The Better Rhetor
In Search of the Good Person, Well Spoken
Tuesday, May 06, 2003
Hail and Farewell!
We at the Better Rhetor are embarking on a journey of sorts, which means we are suspending this page indefinitely. We regret this, as we believe that blogs are the future of democratic discourse in America and want to be part of it, and, besides, it’s fun. Still, there is no shortage of Better Blogs and no shortage of Better Rhetors, even in these parlous times.
We would leave you with some of those Better Rhetors who have most helped us on our way.
To understand LANGUAGE, we could do worse than to begin with him:
In our time, political speech and writing are largely the defense of the indefensible. Things like the continuance of British rule in India, the Russian purges and deportations, the dropping of the atom bombs on Japan, can indeed be defended, but only by arguments which are too brutal for most people to face, and which do not square with the professed aims of the political parties. Thus political language has to consist largely of euphemism., question-begging and sheer cloudy vagueness. Defenseless villages are bombarded from the air, the inhabitants driven out into the countryside, the cattle machine-gunned, the huts set on fire with incendiary bullets: this is called pacification. Millions of peasants are robbed of their farms and sent trudging along the roads with no more than they can carry: this is called transfer of population or rectification of frontiers. People are imprisoned for years without trial, or shot in the back of the neck or sent to die of scurvy in Arctic lumber camps: this is called elimination of unreliable elements. Such phraseology is needed if one wants to name things without calling up mental pictures of them.
To understand PRINCIPLED DISSENT in contemporary America, we might study the writings of this man:
The democratic state uses force when persuasion does not work. It uses it against its own citizens when they cannot be persuaded to obey the laws. It uses it against other peoples in the act of war, not always in self-defense, but often when it cannot persuade other nations to do its bidding.
And this man:
There are no magic answers, no miraculous methods to overcome the problems we face, just the familiar ones: honest search for understanding, education, organization, action that raises the cost of state violence for its perpetrators or that lays the basis for institutional change -- and the kind of commitment that will persist despite the temptations of disillusionment, despite many failures and only limited successes, inspired by the hope of a brighter future.
To understand personal and political COURAGE, we could do far worse than to learn from this woman:
In the face of this approaching disaster, it behooves men and women not yet overcome by war madness to raise their voice of protest, to call the attention of the people to the crime and outrage which are about to be perpetrated on them.
Finally, if we want to know more about BEING HUMAN, we might read, from time to time, the writings of this word-artisan:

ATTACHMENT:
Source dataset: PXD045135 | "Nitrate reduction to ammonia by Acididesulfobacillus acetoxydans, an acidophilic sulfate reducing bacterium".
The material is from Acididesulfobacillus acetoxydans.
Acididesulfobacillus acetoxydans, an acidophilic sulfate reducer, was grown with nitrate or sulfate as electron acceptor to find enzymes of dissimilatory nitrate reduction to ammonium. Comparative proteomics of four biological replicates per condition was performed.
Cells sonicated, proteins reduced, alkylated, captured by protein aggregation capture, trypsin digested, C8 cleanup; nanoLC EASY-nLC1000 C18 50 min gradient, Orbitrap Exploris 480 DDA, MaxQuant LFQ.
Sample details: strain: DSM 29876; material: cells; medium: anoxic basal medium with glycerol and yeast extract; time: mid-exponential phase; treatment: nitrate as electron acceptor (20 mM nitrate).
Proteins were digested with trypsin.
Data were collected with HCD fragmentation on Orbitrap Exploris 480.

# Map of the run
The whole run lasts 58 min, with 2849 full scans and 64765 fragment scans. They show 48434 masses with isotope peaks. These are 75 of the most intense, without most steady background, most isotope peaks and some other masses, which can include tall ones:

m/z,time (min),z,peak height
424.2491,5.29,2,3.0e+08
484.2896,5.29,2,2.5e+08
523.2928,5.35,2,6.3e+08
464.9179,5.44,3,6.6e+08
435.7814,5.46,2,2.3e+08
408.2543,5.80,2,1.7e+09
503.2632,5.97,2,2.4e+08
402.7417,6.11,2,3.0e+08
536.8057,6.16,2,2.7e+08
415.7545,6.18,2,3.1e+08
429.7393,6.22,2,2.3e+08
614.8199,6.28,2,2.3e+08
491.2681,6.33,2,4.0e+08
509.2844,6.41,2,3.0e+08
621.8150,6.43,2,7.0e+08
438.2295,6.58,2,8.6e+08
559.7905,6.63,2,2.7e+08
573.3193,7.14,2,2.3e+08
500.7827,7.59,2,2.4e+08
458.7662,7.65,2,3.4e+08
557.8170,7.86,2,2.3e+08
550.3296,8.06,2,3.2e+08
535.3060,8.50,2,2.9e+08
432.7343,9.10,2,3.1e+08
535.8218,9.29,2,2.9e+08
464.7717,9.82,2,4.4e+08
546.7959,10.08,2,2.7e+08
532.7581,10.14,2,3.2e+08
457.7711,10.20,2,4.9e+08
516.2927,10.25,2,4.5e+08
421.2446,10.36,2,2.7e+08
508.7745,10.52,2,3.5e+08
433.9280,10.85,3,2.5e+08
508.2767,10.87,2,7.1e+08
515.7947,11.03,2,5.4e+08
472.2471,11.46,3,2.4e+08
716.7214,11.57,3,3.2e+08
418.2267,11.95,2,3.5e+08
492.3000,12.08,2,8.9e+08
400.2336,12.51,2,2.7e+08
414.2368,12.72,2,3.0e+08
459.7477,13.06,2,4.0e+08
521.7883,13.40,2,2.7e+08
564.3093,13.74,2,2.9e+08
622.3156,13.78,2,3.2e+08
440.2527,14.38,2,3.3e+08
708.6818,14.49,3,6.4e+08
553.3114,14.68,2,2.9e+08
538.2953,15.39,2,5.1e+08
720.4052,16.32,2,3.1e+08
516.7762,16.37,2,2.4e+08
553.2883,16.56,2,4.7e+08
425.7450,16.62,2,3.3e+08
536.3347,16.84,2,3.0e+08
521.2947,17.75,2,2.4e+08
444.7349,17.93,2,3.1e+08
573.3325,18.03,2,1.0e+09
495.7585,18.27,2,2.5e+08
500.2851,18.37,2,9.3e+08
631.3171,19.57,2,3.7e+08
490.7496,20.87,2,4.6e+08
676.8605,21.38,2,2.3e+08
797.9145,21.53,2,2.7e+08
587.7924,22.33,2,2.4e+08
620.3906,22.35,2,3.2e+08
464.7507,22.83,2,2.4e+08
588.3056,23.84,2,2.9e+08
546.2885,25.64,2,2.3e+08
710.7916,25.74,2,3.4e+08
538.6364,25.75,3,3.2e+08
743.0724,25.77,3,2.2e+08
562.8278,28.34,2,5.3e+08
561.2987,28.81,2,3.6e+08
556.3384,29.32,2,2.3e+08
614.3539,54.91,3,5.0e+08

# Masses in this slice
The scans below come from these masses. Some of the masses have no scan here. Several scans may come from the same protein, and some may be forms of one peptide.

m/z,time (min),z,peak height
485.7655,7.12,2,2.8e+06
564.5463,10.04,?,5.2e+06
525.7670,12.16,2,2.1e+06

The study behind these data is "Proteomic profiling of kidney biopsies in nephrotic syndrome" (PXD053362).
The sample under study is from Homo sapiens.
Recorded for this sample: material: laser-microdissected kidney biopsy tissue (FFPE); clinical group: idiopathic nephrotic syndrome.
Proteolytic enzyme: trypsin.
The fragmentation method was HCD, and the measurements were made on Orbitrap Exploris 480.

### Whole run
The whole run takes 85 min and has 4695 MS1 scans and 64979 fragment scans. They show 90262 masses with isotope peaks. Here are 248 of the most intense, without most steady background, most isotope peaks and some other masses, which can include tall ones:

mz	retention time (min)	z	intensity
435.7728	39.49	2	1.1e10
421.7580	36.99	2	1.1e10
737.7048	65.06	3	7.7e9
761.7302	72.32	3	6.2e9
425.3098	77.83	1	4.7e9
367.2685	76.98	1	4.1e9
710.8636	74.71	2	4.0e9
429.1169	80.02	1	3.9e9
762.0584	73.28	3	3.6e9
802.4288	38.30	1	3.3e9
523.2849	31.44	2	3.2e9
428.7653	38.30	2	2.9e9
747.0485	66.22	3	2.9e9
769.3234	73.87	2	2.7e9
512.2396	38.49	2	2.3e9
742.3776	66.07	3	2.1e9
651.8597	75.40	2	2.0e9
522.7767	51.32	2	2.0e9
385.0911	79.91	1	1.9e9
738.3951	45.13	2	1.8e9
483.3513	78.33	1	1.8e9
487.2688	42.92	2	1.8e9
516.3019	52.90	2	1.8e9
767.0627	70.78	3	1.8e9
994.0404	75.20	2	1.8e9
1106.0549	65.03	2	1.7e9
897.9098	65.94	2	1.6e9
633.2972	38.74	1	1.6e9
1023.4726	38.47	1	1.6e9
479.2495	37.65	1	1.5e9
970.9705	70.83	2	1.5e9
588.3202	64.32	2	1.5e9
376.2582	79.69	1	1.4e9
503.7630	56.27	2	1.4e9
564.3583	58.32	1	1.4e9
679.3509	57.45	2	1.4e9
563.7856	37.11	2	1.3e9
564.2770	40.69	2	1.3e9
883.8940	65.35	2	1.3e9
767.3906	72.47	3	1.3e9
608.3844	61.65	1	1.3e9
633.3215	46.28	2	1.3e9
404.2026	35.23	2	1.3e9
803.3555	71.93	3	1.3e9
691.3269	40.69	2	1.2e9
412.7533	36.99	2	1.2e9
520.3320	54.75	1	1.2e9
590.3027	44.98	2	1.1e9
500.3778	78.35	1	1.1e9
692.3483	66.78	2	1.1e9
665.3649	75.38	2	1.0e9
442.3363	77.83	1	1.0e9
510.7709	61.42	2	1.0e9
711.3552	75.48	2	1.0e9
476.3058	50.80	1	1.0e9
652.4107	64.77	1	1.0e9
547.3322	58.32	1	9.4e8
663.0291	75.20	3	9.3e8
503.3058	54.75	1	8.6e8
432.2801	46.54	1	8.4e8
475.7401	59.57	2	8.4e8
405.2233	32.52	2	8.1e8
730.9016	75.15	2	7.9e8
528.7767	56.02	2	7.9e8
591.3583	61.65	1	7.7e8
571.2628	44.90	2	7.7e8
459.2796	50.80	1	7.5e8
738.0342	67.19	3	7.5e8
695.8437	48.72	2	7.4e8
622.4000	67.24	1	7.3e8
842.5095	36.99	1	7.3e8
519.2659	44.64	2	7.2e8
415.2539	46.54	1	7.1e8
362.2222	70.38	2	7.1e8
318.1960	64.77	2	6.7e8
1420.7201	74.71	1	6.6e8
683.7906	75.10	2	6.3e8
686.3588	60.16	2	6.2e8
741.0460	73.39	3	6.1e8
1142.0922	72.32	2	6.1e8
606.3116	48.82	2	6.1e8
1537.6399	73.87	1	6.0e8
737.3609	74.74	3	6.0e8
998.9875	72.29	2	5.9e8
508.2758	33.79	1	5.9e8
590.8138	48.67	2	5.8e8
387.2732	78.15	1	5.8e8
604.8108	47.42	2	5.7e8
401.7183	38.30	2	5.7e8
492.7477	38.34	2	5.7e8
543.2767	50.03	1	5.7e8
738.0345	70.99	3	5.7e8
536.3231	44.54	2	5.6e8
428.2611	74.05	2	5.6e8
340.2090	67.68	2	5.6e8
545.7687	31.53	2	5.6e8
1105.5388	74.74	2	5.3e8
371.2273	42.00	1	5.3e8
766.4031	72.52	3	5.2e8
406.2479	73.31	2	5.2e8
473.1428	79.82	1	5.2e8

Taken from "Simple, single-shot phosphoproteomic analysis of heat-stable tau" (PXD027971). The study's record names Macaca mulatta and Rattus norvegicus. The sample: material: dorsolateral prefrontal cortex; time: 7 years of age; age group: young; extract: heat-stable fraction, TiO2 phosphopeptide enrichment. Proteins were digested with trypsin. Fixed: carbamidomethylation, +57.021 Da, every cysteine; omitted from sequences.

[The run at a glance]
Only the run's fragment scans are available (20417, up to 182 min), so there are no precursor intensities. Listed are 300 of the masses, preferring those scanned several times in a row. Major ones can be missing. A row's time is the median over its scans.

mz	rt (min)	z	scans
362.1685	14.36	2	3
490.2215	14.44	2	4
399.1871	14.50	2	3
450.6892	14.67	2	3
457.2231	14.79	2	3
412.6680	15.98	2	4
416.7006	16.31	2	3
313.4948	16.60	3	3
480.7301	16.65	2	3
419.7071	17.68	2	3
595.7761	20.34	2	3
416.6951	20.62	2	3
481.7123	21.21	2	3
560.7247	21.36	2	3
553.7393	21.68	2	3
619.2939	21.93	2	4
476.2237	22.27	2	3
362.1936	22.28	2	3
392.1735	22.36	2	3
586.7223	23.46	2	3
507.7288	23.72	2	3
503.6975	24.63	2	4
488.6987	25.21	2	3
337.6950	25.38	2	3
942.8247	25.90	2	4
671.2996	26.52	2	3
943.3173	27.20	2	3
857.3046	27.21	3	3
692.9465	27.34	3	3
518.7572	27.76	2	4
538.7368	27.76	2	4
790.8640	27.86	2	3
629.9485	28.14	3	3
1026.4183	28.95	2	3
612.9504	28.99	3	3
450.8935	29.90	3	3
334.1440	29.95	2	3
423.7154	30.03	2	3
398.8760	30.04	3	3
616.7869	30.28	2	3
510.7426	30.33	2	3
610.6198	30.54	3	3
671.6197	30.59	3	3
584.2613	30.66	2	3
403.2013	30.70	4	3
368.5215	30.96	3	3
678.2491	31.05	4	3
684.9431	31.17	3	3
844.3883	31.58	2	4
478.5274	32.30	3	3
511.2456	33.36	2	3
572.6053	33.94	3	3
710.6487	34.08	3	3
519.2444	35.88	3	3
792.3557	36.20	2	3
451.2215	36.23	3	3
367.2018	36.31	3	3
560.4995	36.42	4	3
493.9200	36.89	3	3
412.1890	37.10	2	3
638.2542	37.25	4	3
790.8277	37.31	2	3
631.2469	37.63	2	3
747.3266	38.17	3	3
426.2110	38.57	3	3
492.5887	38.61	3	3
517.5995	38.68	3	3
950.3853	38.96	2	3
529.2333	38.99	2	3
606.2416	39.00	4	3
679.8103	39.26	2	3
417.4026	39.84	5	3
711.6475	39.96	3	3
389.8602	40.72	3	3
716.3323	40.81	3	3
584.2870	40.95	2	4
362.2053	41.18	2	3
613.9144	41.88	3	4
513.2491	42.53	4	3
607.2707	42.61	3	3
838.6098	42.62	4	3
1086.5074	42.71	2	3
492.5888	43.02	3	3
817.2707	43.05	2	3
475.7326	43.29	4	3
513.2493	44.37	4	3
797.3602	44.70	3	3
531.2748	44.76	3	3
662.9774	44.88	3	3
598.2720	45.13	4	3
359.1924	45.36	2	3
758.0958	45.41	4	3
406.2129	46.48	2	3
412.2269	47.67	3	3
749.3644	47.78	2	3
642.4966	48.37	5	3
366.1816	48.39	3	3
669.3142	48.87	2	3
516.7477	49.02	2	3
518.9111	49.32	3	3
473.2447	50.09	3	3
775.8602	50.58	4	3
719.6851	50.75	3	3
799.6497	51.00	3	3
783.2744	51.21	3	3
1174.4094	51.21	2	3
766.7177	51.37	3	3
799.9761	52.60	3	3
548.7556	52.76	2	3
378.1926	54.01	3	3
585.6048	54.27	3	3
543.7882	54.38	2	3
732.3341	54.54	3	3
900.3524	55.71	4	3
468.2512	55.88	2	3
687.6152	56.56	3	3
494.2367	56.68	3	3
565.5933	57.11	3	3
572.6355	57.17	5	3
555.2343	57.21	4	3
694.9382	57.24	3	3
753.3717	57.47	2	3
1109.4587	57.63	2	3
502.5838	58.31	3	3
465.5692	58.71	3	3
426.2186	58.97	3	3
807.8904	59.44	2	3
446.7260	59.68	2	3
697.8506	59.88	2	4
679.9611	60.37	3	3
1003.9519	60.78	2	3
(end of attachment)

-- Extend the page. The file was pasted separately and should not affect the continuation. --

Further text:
And it was at that age...Poetry arrived
Hard to follow lines like that, but I’ll suggest only that that there is poetry to be found in our time in the churches, gyms, street corners, and parks where people are gathering to protest, to dissent, to resist, to refuse absolutely the propaganda and war machines of the Right.
Hope that I might meet you someday in one of those churches, gyms, or parks where people are gathering, organizing, and fighting for a better country. Thanks for reading.
Wednesday, April 23, 2003
Better Rhetor, Tim Robbins
We'd love this exchange just for the reference to the '69 Mets. Democracy and free speech are great, too!
Dear Mr. Robbins:
Now this is a huge surprise. From FAIR.
CNN's Reliably Narrow Sources
For the rest, and it's worth reading, go here.
Fire the Teachers!
You know things have gone to hell when kids are writing poems and asking questions. Time to fire the teachers!
From the Urbana Champaign Independent Media Center:
Free Speech Fight In New Mexico
And here’s the offending poem:
For more, go here.
Tuesday, April 22, 2003
Victory And Killer's Remorse
Wise Nations Do Not Exult In Military Conquests
Here at Better Rhetor, we take great delight in exposing the lies, inanities, and downright bad faith in much contemporary rhetoric. Every so often, though, we encounter a Better Rhetor, one whose language can inspire, heal, hearten, and make strong. Here is one such example from Better Rhetor Shepard Bliss.
By Shepard Bliss
America's celebration of our military victory in Iraq has left out something important. Our country needs to temper its euphoria with humility or pause for the killing that was done in our name and with our tax dollars.
It's not just that we risk further alienating our allies and the international community, whose support improves our security in the post 9/11 world. Victors in wars face certain dangers, most notably when they fail to reflect and exercise restraint, but instead seek new conquests without addressing war's aftermath for both victors and victims.